An electric vehicle charging station in London, UK

EVs will continue to gain in popularity in 2024

A new year means new trends in the automotive industry. Check out the trends you can expect to see in the next 12 months. 

The rise of EVs 

The number of electric vehicles or EVs on our roads has been steadily growing over the last few years, and that’s only set to continue. 

In 2023, the Government introduced the zero emissions vehicle mandate which sets out the percentage of zero emissions vehicles manufacturers will be required to sell each year until 2030. 

According to the mandate, the UK will have the most ambitious framework for the switch to EVs in the world. It requires 80% of new cars and 70% of new vans sold in the UK to be zero emissions by 2030, and 100% by 2035.  

In 2024, a minimum of 22% of all new cars sold must be zero emissions. This percentage will increase year on year until eventually all new vehicles are zero emissions, so you’ll be seeing a lot more EVs on the road in the coming months. 

Self-driving technology 

Although you won’t be seeing completely autonomous cars this year, the technology is quickly progressing and you’re likely to see more semi-autonomous cars on the road as the year progresses.  

2023 saw the introduction of Ford’s BlueCruise, a feature allowing for ‘hands-off’ motorway driving. It’s expected that BMW and Tesla will also be rolling out their version of this technology in 2024.  

Although, marketed as ‘hands-off’, it’s important you still pay attention to the road and your surroundings while using the technology.  


There have been many supply and demand issues in the automotive industry in recent years, and this is expected to carry on through 2024.  

The pandemic caused a lot of issues with the supply chain of various car parts, the effects of which are still being felt. One of the main issues is the lack of semiconductor chips. 

Semiconductor chips are used in almost every computer system, including those in vehicles. When the demand for cars decreased dramatically during the pandemic, vehicle manufacturers stopped ordering the chips and, as a result, the chip manufacturers stopped producing them.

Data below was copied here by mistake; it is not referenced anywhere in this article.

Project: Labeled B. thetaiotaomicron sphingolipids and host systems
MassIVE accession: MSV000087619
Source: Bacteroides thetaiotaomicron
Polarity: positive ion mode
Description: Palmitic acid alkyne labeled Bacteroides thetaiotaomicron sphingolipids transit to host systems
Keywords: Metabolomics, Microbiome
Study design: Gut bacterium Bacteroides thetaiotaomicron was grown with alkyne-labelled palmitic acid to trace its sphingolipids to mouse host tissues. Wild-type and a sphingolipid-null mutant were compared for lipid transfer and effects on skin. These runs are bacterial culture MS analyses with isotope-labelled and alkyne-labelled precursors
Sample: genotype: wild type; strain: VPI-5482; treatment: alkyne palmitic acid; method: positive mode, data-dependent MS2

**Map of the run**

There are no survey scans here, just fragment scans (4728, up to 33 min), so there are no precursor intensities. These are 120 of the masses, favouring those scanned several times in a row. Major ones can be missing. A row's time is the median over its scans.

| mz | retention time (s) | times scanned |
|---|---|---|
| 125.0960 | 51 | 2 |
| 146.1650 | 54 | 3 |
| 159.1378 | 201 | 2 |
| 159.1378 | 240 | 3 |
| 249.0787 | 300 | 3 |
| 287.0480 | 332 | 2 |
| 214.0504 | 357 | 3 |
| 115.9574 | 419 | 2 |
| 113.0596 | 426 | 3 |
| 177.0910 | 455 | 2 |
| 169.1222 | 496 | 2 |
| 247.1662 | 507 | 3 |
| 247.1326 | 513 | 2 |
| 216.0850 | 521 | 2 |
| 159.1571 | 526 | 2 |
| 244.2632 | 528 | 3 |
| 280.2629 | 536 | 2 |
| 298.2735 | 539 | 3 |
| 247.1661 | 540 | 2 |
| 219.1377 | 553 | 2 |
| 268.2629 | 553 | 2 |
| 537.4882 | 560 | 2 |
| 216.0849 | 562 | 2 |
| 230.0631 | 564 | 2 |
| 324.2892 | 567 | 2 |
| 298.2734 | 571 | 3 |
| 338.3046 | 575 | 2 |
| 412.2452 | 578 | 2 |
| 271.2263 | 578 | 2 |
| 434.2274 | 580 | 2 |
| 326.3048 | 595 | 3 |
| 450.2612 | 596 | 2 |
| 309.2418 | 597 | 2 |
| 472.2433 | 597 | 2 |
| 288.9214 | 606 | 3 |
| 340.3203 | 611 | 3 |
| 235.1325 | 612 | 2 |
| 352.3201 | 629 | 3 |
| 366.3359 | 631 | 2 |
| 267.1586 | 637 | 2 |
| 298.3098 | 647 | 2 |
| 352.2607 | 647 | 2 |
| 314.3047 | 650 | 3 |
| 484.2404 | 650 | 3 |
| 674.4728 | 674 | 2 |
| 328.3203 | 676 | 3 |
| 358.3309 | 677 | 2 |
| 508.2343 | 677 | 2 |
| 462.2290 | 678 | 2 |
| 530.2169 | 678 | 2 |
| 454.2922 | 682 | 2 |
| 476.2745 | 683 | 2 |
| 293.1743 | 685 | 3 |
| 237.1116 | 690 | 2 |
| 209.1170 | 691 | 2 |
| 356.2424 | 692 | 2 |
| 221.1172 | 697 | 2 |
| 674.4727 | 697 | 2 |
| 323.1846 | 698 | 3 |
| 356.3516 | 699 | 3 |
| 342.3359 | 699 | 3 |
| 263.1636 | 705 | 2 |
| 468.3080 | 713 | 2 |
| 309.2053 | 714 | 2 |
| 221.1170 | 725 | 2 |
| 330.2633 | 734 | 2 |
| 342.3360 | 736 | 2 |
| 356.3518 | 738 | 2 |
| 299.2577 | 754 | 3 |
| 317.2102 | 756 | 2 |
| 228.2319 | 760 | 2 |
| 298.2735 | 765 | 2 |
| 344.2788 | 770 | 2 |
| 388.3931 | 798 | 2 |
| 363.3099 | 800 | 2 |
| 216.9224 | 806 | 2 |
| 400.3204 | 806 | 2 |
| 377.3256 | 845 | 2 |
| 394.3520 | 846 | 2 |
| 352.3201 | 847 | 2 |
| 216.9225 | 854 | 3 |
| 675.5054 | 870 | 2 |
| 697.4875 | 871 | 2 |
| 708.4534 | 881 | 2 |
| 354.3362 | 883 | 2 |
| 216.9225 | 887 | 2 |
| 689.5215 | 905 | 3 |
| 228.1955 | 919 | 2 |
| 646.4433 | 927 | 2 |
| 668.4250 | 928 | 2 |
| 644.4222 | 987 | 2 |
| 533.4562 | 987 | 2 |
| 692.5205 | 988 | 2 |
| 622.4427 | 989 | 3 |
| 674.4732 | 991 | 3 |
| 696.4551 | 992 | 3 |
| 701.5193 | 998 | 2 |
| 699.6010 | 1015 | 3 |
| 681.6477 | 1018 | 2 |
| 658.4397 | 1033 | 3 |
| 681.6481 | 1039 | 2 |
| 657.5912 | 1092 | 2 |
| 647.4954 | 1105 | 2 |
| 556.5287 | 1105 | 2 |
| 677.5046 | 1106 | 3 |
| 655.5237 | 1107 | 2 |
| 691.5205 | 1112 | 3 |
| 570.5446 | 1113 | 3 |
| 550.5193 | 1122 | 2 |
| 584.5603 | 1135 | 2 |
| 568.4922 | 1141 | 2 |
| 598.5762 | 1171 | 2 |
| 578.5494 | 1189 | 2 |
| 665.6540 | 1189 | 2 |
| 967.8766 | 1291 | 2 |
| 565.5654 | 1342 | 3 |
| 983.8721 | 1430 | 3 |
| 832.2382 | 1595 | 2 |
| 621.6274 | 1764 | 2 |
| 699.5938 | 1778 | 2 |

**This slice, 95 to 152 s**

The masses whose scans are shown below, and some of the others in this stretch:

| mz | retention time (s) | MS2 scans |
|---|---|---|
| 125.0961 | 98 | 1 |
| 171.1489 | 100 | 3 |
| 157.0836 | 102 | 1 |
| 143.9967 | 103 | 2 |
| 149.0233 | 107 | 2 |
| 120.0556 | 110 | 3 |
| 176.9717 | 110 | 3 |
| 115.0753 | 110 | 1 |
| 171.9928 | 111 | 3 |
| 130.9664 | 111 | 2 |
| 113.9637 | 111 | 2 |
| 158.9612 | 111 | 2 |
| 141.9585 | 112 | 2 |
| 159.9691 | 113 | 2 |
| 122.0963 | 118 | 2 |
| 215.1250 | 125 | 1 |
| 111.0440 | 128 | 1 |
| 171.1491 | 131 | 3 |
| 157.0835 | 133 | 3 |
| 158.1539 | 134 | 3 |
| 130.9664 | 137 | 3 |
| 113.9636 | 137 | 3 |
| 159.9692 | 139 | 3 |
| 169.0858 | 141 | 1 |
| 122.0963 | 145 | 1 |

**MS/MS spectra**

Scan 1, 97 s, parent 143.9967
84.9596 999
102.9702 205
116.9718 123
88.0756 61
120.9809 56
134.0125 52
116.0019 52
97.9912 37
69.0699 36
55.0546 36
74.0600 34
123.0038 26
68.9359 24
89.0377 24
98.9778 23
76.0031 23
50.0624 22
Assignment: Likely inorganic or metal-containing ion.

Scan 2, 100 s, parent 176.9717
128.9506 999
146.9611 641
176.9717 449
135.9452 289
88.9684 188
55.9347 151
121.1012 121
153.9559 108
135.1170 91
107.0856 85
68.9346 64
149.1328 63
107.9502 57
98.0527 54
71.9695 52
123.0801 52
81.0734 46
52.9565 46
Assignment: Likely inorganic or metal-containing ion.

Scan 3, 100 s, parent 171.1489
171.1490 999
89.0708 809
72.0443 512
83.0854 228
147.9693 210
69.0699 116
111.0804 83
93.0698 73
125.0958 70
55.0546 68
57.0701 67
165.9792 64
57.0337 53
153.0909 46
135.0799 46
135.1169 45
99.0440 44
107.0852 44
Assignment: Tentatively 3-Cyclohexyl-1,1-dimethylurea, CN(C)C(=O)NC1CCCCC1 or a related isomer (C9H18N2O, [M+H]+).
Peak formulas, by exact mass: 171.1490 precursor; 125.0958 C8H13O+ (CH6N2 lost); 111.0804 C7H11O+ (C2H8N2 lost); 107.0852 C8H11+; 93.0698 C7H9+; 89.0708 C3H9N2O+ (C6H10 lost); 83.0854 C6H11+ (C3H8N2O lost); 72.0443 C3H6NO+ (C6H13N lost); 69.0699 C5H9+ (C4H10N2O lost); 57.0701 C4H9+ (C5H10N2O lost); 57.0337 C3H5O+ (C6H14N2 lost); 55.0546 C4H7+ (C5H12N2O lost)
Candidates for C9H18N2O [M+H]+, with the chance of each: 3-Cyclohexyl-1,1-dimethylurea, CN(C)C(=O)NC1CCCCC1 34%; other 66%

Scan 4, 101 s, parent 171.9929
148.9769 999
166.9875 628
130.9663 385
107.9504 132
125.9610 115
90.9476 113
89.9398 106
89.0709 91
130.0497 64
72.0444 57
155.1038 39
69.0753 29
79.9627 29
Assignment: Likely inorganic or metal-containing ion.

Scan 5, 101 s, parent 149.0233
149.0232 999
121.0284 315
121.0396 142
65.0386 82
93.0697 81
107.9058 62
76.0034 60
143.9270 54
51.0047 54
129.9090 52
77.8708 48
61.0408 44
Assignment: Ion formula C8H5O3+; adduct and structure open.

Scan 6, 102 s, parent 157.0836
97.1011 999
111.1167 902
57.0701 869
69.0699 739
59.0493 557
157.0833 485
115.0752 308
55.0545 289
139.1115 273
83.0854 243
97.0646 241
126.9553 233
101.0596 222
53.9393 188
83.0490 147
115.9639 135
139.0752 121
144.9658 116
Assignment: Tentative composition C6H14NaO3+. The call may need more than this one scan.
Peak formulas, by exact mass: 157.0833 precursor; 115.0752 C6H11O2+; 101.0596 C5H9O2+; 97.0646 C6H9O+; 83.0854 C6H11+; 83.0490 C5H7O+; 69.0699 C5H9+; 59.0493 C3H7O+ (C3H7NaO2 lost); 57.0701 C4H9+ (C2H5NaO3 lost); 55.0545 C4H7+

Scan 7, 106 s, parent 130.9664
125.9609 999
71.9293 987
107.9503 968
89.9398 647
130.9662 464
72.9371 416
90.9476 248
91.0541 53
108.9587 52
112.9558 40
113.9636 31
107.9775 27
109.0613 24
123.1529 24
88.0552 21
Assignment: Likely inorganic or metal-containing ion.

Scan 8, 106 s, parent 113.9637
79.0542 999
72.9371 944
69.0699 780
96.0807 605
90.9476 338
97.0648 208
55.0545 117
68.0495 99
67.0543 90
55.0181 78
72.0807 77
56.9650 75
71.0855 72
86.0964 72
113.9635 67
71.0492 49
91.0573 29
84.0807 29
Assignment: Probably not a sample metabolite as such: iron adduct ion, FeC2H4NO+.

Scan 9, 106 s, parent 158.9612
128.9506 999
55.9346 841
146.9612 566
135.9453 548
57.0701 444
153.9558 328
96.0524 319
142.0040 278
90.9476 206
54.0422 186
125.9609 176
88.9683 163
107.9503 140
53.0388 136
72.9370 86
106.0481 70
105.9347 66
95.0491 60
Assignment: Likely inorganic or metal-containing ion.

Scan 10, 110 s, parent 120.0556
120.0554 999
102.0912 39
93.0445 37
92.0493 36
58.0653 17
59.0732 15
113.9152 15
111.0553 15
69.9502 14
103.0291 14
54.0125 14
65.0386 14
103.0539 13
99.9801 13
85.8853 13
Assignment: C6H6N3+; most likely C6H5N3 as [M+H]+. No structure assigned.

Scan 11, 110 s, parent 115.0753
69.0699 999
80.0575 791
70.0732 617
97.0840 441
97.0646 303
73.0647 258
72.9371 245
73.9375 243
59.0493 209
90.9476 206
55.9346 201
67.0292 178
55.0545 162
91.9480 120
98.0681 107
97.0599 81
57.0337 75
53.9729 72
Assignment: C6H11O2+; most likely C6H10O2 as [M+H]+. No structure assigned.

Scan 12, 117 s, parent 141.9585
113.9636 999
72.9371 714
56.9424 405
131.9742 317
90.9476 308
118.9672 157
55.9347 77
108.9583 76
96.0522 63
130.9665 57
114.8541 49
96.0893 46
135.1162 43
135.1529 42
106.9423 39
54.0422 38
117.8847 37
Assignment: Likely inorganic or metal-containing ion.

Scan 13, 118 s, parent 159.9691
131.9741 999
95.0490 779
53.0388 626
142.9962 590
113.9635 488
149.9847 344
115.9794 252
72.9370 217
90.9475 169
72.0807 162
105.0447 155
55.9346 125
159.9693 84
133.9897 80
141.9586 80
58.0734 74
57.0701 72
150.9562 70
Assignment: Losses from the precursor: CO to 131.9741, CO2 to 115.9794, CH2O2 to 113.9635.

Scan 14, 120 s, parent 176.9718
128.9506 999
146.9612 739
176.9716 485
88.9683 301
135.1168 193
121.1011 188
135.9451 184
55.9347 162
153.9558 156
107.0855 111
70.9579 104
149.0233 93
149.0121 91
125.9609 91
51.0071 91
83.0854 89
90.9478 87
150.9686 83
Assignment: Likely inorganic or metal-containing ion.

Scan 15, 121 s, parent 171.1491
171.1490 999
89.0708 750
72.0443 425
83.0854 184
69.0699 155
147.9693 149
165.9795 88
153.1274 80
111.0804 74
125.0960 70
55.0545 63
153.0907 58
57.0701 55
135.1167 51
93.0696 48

This problem is not an easy fix and it’s expected the effects of this supply chain issue will be felt throughout 2024 and perhaps the next few years. 


With the rapid increase in 5G technology it probably won’t be long until it starts being implemented in more vehicle software. The latest mobile network technology enables greater connectivity within, and between, cars. 

Tesla have already begun trialling a system that enables Tesla cars to connect with each other within a certain range via Bluetooth. 

Elsewhere, Google joined up with Ford to equip millions of Ford and Lincoln vehicles with a built-in Android operating system from 2023. So, expect to see more of Google’s infotainment systems in cars soon. 

Apple is reportedly considering an investment in Kia for a more ambitious project. There are plans for the two companies to create an autonomous Apple vehicle, although there has been no public announcement of a timeline yet. 

Hydrogen fuel 

While not mainstream yet, fuel-cell electric vehicles (FCEVs) are gaining traction.  

The FCEVs don’t rely on a battery. Instead, they’re powered by a fuel-cell stack which is fed hydrogen and oxygen to create electricity through a chemical reaction. The best part is they don’t create any CO2 – the only byproduct is water.  

They are also easy to refuel, taking roughly the same amount of time it takes to refuel a petrol or diesel car, and they even get roughly the same mileage, 300-400 miles on one ‘tank’.  

Slowly growing in popularity, it’s expected for these cars to become more mainstream over the next few years.  

If you want to find out more of what 2024 will bring, check out our blog on motoring changes of 2024. 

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